There are 6.5 billion people in the world today, three times as many as 50 years ago. There are undoubtedly three billion fewer insects, the forgotten creatures that maintain the fabric of life.

These include bees, butterflies, moths and all flying mites and invertebrates and sea creatures that inhabit earth and slime. Not many people, excepting scientists who watch and count, pay much attention.

Almost everybody is aware of the travails of the major star species such as polar bears, pandas and tigers. We are reminded on a daily basis of their endangerment. There was a scare about bees last year but honey is still in the supermarkets so the bee colony collapse is more or less old news.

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Cute animals ‘skewing’ extinction debate

April 2, 2008

Global extinctions are rarer than commonly believed and the extinction debate is too narrowly focused on pin-up images of charismatic birds and mammals, an Australian zoologist says.

Instead Professor Nigel Stork, of the University of Melbourne, urges greater focus on threats facing invertebrates and local extinctions.

Stork says statements about “100 extinctions a day” have become accepted, cited by organisations such as the United Nations and repeated in the popular media.

But Stork believes the science does not back this.

“The truth at the moment is we don’t have enough information to talk about hundreds of species dying out,” says Stork, the head of the university’s School of Resource Management and Geography.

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Fur flying over wolf control tactics

March 23, 2008


In case you missed it, some university biologists are doing a study around Rocky Mountain House that involves reducing wolf packs from around 19 animals to two or three.

This is to be done by sterilizing the alpha wolf couple and killing pups and other wolves in the pack.

This has the blessing and support of the department of Alberta Sustainable Resource Development (headed by super-hunting fan Ted Morton) and is being partially funded by various hunting groups.

These facts, combined with some remarkably bad public relations, led the public to believe little wolf babies are going to get killed so that plaid-clad guys with rifles can have less competition on their weekend elk-killing sprees.

In fact, improving hunting is only a minor byproduct of keeping wolf numbers down.

Sure, some hunters will have more elk to shoot, but this is only of benefit to a small number of people and, as such, was only a minor objective of this study.

A grander goal – often overlooked – is to find a kinder way of keeping the wolves in this province from driving woodland caribou to extinction.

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A Frog Species Waves Goodbye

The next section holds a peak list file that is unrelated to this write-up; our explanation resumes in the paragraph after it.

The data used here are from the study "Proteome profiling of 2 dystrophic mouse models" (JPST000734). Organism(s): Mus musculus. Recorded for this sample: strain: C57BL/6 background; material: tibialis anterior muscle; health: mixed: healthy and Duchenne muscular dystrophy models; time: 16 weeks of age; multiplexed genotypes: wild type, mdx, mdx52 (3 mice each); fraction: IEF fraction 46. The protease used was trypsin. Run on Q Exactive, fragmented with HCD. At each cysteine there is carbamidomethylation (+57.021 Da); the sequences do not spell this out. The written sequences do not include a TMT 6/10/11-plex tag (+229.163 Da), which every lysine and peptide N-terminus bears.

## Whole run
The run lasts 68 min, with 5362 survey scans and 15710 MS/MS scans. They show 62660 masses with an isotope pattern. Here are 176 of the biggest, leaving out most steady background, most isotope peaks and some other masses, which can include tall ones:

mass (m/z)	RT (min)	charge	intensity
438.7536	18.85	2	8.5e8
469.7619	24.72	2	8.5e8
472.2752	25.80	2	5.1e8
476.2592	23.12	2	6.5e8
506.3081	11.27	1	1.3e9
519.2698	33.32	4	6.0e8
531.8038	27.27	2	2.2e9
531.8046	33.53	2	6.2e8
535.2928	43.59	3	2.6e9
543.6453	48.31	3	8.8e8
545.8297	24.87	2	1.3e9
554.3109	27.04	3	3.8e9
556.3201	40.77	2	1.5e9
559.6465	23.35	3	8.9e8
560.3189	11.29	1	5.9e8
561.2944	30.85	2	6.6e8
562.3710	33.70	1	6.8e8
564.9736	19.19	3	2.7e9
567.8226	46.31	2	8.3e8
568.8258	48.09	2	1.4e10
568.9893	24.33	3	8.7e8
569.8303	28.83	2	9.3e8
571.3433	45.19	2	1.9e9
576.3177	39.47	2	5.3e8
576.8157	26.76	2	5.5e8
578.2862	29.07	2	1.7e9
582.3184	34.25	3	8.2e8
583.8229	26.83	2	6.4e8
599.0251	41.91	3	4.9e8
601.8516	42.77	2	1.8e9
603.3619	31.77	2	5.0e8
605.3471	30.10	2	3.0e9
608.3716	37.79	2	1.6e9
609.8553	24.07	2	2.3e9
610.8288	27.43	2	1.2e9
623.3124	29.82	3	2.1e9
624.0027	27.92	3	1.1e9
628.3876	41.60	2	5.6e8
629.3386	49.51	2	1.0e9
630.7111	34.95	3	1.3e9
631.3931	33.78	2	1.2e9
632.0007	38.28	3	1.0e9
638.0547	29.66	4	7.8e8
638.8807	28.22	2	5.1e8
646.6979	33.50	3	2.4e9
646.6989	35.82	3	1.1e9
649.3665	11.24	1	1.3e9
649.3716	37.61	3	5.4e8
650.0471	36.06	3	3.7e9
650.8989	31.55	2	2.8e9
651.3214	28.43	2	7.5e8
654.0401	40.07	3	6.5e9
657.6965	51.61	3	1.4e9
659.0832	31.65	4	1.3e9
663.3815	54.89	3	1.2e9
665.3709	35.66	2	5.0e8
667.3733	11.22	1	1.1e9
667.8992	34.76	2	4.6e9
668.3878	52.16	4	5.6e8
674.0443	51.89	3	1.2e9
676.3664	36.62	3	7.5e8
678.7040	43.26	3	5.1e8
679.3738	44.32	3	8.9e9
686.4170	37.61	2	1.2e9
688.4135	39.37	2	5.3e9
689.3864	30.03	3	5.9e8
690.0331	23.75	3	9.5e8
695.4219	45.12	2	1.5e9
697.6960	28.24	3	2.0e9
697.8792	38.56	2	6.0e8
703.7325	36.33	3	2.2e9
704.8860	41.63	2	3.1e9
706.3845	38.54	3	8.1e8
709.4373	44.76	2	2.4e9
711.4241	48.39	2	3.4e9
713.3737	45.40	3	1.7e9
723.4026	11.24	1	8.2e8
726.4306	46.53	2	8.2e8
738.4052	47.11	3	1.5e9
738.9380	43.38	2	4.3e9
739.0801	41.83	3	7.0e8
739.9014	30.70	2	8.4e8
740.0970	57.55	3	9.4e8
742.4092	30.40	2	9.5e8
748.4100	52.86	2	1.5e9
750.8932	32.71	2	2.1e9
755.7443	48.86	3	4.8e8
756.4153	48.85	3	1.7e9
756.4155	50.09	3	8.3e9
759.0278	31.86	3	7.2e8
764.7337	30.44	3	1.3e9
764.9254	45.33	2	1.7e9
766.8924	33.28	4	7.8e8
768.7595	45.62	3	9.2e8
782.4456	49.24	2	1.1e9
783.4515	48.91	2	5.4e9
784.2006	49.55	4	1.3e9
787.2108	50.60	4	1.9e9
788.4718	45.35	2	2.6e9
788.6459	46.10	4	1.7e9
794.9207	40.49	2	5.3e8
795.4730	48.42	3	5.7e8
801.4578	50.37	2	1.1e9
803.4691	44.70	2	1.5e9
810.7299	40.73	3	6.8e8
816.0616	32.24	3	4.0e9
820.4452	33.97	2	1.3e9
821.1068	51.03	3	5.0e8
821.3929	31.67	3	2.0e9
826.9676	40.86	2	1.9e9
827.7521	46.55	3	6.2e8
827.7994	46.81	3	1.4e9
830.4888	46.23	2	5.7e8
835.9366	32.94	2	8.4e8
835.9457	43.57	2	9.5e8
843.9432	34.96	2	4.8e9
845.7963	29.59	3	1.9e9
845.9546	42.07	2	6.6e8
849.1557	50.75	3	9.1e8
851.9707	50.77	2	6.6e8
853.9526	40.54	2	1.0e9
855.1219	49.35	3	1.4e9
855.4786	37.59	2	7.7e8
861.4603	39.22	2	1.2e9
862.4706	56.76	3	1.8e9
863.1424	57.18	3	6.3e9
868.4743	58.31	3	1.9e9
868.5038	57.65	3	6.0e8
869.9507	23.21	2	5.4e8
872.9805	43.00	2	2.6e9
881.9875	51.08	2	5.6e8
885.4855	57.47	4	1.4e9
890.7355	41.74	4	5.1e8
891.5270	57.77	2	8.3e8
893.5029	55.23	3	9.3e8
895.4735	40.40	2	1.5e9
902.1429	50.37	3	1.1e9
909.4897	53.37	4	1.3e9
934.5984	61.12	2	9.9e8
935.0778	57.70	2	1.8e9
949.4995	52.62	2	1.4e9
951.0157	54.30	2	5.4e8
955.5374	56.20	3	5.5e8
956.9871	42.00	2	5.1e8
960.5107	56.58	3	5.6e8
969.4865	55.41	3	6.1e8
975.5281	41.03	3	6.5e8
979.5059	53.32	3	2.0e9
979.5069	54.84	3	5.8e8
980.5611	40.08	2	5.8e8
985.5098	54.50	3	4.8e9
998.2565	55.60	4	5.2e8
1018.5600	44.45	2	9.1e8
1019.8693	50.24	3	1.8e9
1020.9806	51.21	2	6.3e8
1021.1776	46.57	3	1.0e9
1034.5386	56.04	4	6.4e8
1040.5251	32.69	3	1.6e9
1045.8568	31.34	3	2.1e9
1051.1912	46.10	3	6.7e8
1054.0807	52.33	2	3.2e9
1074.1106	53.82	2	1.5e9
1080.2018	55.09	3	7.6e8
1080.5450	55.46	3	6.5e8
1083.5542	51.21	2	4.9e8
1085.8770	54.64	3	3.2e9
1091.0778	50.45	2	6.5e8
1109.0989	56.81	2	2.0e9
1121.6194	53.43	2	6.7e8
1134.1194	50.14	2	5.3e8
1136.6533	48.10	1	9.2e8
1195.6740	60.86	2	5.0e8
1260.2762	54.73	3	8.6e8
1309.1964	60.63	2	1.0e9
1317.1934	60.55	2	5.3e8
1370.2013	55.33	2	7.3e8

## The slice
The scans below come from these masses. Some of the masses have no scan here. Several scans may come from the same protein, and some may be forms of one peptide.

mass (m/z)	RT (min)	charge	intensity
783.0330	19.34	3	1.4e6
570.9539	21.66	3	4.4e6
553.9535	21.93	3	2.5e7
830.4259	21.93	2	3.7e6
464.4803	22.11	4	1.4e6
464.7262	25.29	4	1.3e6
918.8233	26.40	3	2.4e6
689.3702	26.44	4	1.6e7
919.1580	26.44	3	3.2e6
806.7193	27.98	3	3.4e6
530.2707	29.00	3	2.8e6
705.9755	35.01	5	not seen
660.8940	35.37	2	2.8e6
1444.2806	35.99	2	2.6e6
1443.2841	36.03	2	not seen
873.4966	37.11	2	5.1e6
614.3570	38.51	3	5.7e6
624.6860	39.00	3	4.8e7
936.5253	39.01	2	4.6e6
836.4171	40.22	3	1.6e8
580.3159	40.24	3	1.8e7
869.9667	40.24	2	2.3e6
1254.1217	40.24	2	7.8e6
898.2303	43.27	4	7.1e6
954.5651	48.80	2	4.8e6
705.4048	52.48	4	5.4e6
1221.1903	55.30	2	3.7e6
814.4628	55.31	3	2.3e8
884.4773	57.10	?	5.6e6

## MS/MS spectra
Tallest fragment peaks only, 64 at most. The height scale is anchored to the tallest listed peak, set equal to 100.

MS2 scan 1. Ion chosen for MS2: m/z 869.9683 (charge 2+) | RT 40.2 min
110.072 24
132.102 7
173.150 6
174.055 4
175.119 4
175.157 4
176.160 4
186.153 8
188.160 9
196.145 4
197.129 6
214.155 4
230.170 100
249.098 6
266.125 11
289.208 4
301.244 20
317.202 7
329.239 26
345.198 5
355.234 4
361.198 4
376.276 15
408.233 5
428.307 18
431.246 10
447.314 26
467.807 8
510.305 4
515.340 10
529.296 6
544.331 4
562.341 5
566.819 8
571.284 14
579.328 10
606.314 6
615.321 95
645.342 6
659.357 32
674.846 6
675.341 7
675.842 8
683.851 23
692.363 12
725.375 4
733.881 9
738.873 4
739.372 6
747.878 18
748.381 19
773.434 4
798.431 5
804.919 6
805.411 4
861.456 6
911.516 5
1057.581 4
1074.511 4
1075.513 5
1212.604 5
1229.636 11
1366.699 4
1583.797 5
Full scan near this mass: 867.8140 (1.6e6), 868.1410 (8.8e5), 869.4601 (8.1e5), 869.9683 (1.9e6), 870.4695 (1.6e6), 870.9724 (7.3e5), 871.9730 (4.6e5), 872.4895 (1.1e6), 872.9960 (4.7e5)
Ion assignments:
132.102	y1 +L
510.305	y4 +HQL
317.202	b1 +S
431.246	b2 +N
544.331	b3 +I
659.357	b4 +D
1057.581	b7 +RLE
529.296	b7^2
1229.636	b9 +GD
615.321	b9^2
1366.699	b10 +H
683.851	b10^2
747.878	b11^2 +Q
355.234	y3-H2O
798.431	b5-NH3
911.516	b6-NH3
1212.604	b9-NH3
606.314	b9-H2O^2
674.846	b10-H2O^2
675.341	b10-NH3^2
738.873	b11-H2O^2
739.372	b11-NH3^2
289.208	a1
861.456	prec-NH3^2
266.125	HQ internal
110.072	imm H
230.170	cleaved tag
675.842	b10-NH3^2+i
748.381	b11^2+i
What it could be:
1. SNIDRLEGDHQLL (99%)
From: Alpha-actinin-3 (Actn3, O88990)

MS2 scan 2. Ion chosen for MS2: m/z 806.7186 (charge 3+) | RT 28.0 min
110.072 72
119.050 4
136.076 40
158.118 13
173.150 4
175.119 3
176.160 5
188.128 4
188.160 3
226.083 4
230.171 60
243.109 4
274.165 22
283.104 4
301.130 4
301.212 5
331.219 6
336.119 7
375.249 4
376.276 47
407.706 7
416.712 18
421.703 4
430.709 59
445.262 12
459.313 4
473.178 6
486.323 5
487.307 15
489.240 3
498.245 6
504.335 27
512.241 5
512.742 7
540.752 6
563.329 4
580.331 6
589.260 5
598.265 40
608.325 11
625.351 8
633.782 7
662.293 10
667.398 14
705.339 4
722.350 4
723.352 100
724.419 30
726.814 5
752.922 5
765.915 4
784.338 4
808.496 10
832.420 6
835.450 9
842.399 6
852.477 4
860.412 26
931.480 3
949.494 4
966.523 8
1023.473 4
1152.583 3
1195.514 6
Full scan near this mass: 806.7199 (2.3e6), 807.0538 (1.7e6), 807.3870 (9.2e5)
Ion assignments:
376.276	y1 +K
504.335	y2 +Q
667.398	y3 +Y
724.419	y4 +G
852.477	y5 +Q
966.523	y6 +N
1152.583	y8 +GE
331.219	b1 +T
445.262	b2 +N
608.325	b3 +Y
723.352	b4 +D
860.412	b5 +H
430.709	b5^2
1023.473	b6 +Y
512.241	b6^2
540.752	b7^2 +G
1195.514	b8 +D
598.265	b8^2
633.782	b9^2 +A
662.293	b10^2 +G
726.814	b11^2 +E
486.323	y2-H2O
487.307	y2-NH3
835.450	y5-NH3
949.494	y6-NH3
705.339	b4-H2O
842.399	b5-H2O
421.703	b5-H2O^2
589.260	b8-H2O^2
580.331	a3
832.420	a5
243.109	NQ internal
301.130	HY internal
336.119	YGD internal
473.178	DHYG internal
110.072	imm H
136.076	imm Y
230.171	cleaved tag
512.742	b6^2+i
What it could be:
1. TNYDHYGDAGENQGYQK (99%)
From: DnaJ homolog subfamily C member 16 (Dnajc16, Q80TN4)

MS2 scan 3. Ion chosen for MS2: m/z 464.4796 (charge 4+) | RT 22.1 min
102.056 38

February 5, 2008

There’s no way that a Panamanian golden frog filmed by the BBC in 2006 could have known that the footage would amount to a good-bye message to the world.

But somehow, in some sentimental, unscientific and very true way, it seems like the frog — technically, a toad — understood what was happening. He raises his right foreleg and … waves. The show’s producer called the gesture unusual; such waves have been observed before, but usually the frogs prefer to croak. Shortly after the filming, the last remaining Panamanian golden frogs were captured in a last-ditch attempt to save the species from a fungal disease that has devastated frog populations worldwide, sending more than a hundred into extinction.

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Earth may soon face huge losses of species, and this time, we humans are the asteroids

January 20, 2008



The news of environmental traumas assails us from every side – unseasonal storms, floods, fires, drought, melting ice caps, lost species of river dolphins and giant turtles, rising sea levels potentially displacing inhabitants of Arctic and Pacific islands and hundreds of thousands of people dying every year from air pollution. This month has brought more – new reports that Greenland’s glaciers may be melting away at an alarming rate

…More than a decade ago, many scientists claimed that humans were demonstrating a capacity to force a major global catastrophe that would lead to a traumatic shift in climate, an intolerable level of destruction of natural habitats, and an extinction event that could eliminate 30 to 50 percent of all living species by the middle of the 21st century. Now those predictions are coming true. The evidence shows that species loss today is accelerating. We find ourselves uncomfortably privileged to be witnessing a mass extinction event as it’s taking place, in real time.